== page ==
Meridian Star


October 19, 2012

Circle of Life

The first cold snap of the fall greeted me as I stepped outside of my tent in Afghanistan this morning, and even though I was halfway around the world, my mind instantly flashed to a deer stand in the woods of Mississippi. As it has ever since I was a small boy, cool weather awakens a yearning inside that’s easily felt but hard to explain.

    How can you hunt an animal that you love so much? It’s complicated. My family thrills to see deer all year long on our property; adorable spotted fawns, graceful does, young bucks in velvet, and the rare but majestic trophy bucks. Like us, for most landowners and sportsmen in the South, deer hunting isn’t just a fall hobby, it’s a lifestyle entwined with the careful management of woodlands both for beauty and for the benefit of the wildlife we pursue.

     From planting wildlife food plots and young oak trees, to providing sanctuary acreage that we never penetrate, and thinning coyotes during the fawn season, managing for whitetails is a year-round participation in the life cycle of our favorite game animal. Selectively harvesting deer in the fall is just a small part of the overall stewardship of land whose objective is far greater than simply antlers on a wall or venison on the grill.

    To me, deer hunting means late summer bush hogging and the smell of freshly disked earth. It means several priceless hours a week shoulder to shoulder with my son in one of our tree stands enjoying the beauty of God’s creation. We chuckle at the antics of squirrels, feel the hairs on our necks tingle with the hooting of a nearby owl, and hold our breaths when a whitetail glides into view. Deer hunting is completely different from other hobbies we enjoy like water skiing or football because it allows us rare moments of stillness and reflection that recharge us on some subliminal level. And when we do decide to shoot a deer, it’s an emotional experience unlike any other.

     Last January, after harvesting three does earlier in the season, my son made a perfectly placed shot on a pretty buck. But after the initial celebration, as we knelt beside him to admire his antlers, my son suddenly got quiet and batted back tears. I put my arm around him and got choked up as well, and that’s when I knew that we shared a bond that true sportsmen have had since the beginning of time. My son understands this outdoor part of me because he’s experienced the circle of life in a way that the majority of the past few generations have completely missed.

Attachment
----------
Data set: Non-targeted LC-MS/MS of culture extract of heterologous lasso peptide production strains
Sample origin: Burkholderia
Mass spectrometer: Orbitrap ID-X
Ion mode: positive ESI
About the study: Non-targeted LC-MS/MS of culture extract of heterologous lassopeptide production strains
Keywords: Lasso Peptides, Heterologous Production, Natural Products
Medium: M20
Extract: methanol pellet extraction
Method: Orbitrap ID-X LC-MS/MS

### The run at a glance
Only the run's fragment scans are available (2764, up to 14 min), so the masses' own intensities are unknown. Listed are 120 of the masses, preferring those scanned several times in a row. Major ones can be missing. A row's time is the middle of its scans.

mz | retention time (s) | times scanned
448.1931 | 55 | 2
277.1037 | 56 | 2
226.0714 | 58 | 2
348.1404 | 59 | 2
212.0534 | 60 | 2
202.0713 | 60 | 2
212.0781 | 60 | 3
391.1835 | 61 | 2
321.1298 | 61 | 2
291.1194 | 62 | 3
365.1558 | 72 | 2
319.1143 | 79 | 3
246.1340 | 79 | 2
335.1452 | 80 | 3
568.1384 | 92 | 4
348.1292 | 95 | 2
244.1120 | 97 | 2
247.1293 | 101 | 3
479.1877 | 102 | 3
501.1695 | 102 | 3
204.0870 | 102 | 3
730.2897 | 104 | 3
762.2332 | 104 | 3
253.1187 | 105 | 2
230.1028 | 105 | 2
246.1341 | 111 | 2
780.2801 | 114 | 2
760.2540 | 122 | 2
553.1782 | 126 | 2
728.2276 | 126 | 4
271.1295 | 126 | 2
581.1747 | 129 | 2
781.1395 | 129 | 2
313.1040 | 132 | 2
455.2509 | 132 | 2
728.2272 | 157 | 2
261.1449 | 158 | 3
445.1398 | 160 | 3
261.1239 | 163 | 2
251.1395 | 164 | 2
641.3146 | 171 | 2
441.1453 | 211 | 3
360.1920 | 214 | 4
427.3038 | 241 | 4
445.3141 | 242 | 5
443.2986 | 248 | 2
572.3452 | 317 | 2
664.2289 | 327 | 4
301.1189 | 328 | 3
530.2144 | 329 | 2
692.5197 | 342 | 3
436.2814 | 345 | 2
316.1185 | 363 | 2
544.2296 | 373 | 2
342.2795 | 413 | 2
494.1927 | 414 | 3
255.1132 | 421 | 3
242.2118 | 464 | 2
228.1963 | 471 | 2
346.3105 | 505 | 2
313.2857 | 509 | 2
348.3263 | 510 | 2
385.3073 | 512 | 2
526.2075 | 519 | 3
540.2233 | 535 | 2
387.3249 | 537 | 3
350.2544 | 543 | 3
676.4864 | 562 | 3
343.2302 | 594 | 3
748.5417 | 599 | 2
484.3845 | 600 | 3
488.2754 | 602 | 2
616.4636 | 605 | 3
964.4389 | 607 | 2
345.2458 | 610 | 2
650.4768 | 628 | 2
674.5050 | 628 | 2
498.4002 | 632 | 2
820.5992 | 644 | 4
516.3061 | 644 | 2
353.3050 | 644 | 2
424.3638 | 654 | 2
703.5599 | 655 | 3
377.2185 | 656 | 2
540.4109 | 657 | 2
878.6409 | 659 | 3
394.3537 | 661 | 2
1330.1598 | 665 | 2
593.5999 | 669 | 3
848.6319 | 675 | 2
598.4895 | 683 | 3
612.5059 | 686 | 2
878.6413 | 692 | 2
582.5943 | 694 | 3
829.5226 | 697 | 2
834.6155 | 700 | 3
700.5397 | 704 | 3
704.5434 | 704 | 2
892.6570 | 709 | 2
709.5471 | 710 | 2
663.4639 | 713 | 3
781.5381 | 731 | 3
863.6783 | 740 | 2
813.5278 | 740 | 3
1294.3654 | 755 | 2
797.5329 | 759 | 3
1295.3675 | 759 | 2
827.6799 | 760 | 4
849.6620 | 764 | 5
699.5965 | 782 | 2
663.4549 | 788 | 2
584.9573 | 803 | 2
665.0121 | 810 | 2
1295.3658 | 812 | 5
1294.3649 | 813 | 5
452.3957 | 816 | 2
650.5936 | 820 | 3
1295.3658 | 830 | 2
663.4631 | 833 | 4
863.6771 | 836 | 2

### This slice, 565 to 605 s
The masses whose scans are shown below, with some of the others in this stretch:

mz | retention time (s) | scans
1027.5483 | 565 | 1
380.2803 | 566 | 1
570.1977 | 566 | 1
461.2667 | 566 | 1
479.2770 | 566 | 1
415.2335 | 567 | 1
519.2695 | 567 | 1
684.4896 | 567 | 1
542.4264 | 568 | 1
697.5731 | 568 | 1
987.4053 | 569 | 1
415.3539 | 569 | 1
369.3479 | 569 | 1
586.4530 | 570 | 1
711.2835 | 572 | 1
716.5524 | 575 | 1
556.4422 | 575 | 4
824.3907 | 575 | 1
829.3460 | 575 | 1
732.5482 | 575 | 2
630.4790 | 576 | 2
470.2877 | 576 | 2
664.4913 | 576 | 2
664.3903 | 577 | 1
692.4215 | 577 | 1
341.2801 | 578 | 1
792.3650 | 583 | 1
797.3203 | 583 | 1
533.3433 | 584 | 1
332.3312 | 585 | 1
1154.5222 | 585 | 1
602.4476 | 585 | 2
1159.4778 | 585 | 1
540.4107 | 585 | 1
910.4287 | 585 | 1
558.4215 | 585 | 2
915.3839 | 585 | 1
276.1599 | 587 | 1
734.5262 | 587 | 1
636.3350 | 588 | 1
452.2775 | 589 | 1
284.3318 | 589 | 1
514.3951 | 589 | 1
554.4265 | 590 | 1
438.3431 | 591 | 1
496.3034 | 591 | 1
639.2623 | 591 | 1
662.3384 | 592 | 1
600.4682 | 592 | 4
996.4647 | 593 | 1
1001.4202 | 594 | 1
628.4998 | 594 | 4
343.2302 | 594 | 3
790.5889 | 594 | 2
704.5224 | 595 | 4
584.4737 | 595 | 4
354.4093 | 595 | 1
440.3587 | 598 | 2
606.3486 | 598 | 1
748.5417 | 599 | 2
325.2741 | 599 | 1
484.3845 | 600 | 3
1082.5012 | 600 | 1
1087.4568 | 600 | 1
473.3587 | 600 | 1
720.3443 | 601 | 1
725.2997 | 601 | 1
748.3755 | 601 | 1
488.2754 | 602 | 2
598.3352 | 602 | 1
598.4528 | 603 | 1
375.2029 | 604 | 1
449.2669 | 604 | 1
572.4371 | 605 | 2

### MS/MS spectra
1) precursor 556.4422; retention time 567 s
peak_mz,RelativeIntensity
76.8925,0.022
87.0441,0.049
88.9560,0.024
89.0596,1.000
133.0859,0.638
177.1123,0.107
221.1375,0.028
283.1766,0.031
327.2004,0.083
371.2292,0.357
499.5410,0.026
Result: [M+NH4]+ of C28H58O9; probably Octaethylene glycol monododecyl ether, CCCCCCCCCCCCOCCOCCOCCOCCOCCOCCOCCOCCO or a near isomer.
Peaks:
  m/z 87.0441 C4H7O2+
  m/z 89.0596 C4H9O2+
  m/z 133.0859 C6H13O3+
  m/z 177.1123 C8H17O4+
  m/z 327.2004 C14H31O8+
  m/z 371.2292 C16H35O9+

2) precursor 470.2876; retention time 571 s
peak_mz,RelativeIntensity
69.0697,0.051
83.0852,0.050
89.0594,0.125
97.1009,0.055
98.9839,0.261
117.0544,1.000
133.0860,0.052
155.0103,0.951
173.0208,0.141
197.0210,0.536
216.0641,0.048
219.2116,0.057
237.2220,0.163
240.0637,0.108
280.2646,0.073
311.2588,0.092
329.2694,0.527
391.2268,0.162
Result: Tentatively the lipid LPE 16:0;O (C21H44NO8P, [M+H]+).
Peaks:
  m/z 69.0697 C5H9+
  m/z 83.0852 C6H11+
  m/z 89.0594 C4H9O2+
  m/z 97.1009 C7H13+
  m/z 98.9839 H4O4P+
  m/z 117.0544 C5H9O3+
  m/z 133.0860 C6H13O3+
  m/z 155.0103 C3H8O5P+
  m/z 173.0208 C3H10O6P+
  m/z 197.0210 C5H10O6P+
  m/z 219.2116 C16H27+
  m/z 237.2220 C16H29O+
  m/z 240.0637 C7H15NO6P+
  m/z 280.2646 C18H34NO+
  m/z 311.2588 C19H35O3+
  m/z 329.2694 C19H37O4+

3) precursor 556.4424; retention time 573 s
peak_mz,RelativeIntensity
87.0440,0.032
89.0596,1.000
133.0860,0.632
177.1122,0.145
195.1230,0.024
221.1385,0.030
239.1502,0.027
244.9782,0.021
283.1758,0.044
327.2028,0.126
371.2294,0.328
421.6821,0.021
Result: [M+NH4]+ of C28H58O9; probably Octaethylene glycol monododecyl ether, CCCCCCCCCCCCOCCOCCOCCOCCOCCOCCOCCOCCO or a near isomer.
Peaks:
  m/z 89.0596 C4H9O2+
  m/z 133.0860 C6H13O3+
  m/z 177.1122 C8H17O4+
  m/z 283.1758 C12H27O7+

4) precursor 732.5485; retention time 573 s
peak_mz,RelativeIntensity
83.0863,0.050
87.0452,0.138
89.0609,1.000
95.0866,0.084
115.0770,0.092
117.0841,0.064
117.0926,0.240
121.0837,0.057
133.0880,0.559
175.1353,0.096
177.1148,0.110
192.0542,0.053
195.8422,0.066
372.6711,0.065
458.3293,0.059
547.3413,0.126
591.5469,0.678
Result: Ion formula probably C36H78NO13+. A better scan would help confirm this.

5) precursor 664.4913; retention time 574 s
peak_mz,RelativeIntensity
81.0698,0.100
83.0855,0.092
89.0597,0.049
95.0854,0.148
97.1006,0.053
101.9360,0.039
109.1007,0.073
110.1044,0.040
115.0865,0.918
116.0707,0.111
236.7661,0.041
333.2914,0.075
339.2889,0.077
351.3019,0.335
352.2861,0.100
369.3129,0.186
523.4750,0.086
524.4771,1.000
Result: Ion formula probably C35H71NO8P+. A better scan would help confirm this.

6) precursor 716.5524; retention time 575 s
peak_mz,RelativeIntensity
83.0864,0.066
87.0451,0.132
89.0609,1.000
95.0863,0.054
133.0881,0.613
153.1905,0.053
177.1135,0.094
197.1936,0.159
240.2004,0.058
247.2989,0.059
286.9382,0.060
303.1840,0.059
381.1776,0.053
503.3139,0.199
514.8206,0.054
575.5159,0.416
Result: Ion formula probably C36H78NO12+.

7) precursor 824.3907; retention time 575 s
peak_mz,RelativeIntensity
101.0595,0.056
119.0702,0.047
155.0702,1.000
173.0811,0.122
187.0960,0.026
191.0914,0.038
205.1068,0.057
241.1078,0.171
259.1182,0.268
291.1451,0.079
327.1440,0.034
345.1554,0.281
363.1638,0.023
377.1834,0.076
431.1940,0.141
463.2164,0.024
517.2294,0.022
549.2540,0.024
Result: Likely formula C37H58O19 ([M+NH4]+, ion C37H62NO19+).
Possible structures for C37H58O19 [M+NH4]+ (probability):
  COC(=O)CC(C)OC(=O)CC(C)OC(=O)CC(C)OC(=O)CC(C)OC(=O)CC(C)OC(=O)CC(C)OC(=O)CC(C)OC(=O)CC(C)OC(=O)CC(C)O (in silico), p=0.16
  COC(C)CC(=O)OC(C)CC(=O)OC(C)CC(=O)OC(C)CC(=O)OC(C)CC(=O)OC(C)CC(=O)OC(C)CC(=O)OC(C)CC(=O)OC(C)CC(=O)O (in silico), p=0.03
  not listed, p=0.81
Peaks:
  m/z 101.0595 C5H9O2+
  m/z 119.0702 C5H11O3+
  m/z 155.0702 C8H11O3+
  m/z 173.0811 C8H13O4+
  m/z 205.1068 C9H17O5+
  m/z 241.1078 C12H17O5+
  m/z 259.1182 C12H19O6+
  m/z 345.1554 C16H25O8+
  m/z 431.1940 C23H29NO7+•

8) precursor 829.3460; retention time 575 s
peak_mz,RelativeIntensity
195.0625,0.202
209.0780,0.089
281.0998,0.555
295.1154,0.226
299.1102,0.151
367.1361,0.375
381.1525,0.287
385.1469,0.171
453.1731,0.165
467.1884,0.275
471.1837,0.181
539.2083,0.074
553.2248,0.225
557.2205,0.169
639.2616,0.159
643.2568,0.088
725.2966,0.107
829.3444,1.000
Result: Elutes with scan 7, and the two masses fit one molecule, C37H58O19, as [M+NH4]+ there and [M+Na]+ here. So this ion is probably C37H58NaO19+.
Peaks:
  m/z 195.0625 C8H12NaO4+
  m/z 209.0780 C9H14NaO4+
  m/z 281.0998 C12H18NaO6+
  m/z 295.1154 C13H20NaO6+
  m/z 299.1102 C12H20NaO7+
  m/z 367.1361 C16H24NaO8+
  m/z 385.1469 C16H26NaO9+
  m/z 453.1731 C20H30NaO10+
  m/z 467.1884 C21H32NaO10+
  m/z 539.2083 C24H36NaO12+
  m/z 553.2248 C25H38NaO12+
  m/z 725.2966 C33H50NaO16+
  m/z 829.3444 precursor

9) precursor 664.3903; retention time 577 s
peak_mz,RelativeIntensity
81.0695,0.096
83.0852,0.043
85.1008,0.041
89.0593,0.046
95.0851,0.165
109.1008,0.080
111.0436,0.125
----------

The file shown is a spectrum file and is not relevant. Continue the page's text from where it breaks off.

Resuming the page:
In a sense, the life cycle of these deer are a mirror of ourselves. It seems just yesterday that my son was like a spotted fawn, then he went through a gangly yearling phase, and now he’s a young buck in velvet ready to explore and eager to test his strength. Meanwhile, here on life’s back forty, I’m getting a little gray around the muzzle and am trying to fight smarter, not harder, as any buck that survives to maturity will do.

    The purpose of hunting has also changed as I’ve matured. It matters less and less each year if I kill a deer. Guiding my son has become my new favorite part of the great outdoors. Watching him check the direction of the wind or confidently lead the way out of the woods after dark gives far more satisfaction than hunting by myself.

    One day, my son will have a couple yearlings of his own chasing each other and butting heads, and my wife and I will be happy just to smile and watch. And if they grow up to love the woods the way we do, we’ll know that they’re turning out just fine.


    Craig Ziemba is a military pilot who lives in Meridian.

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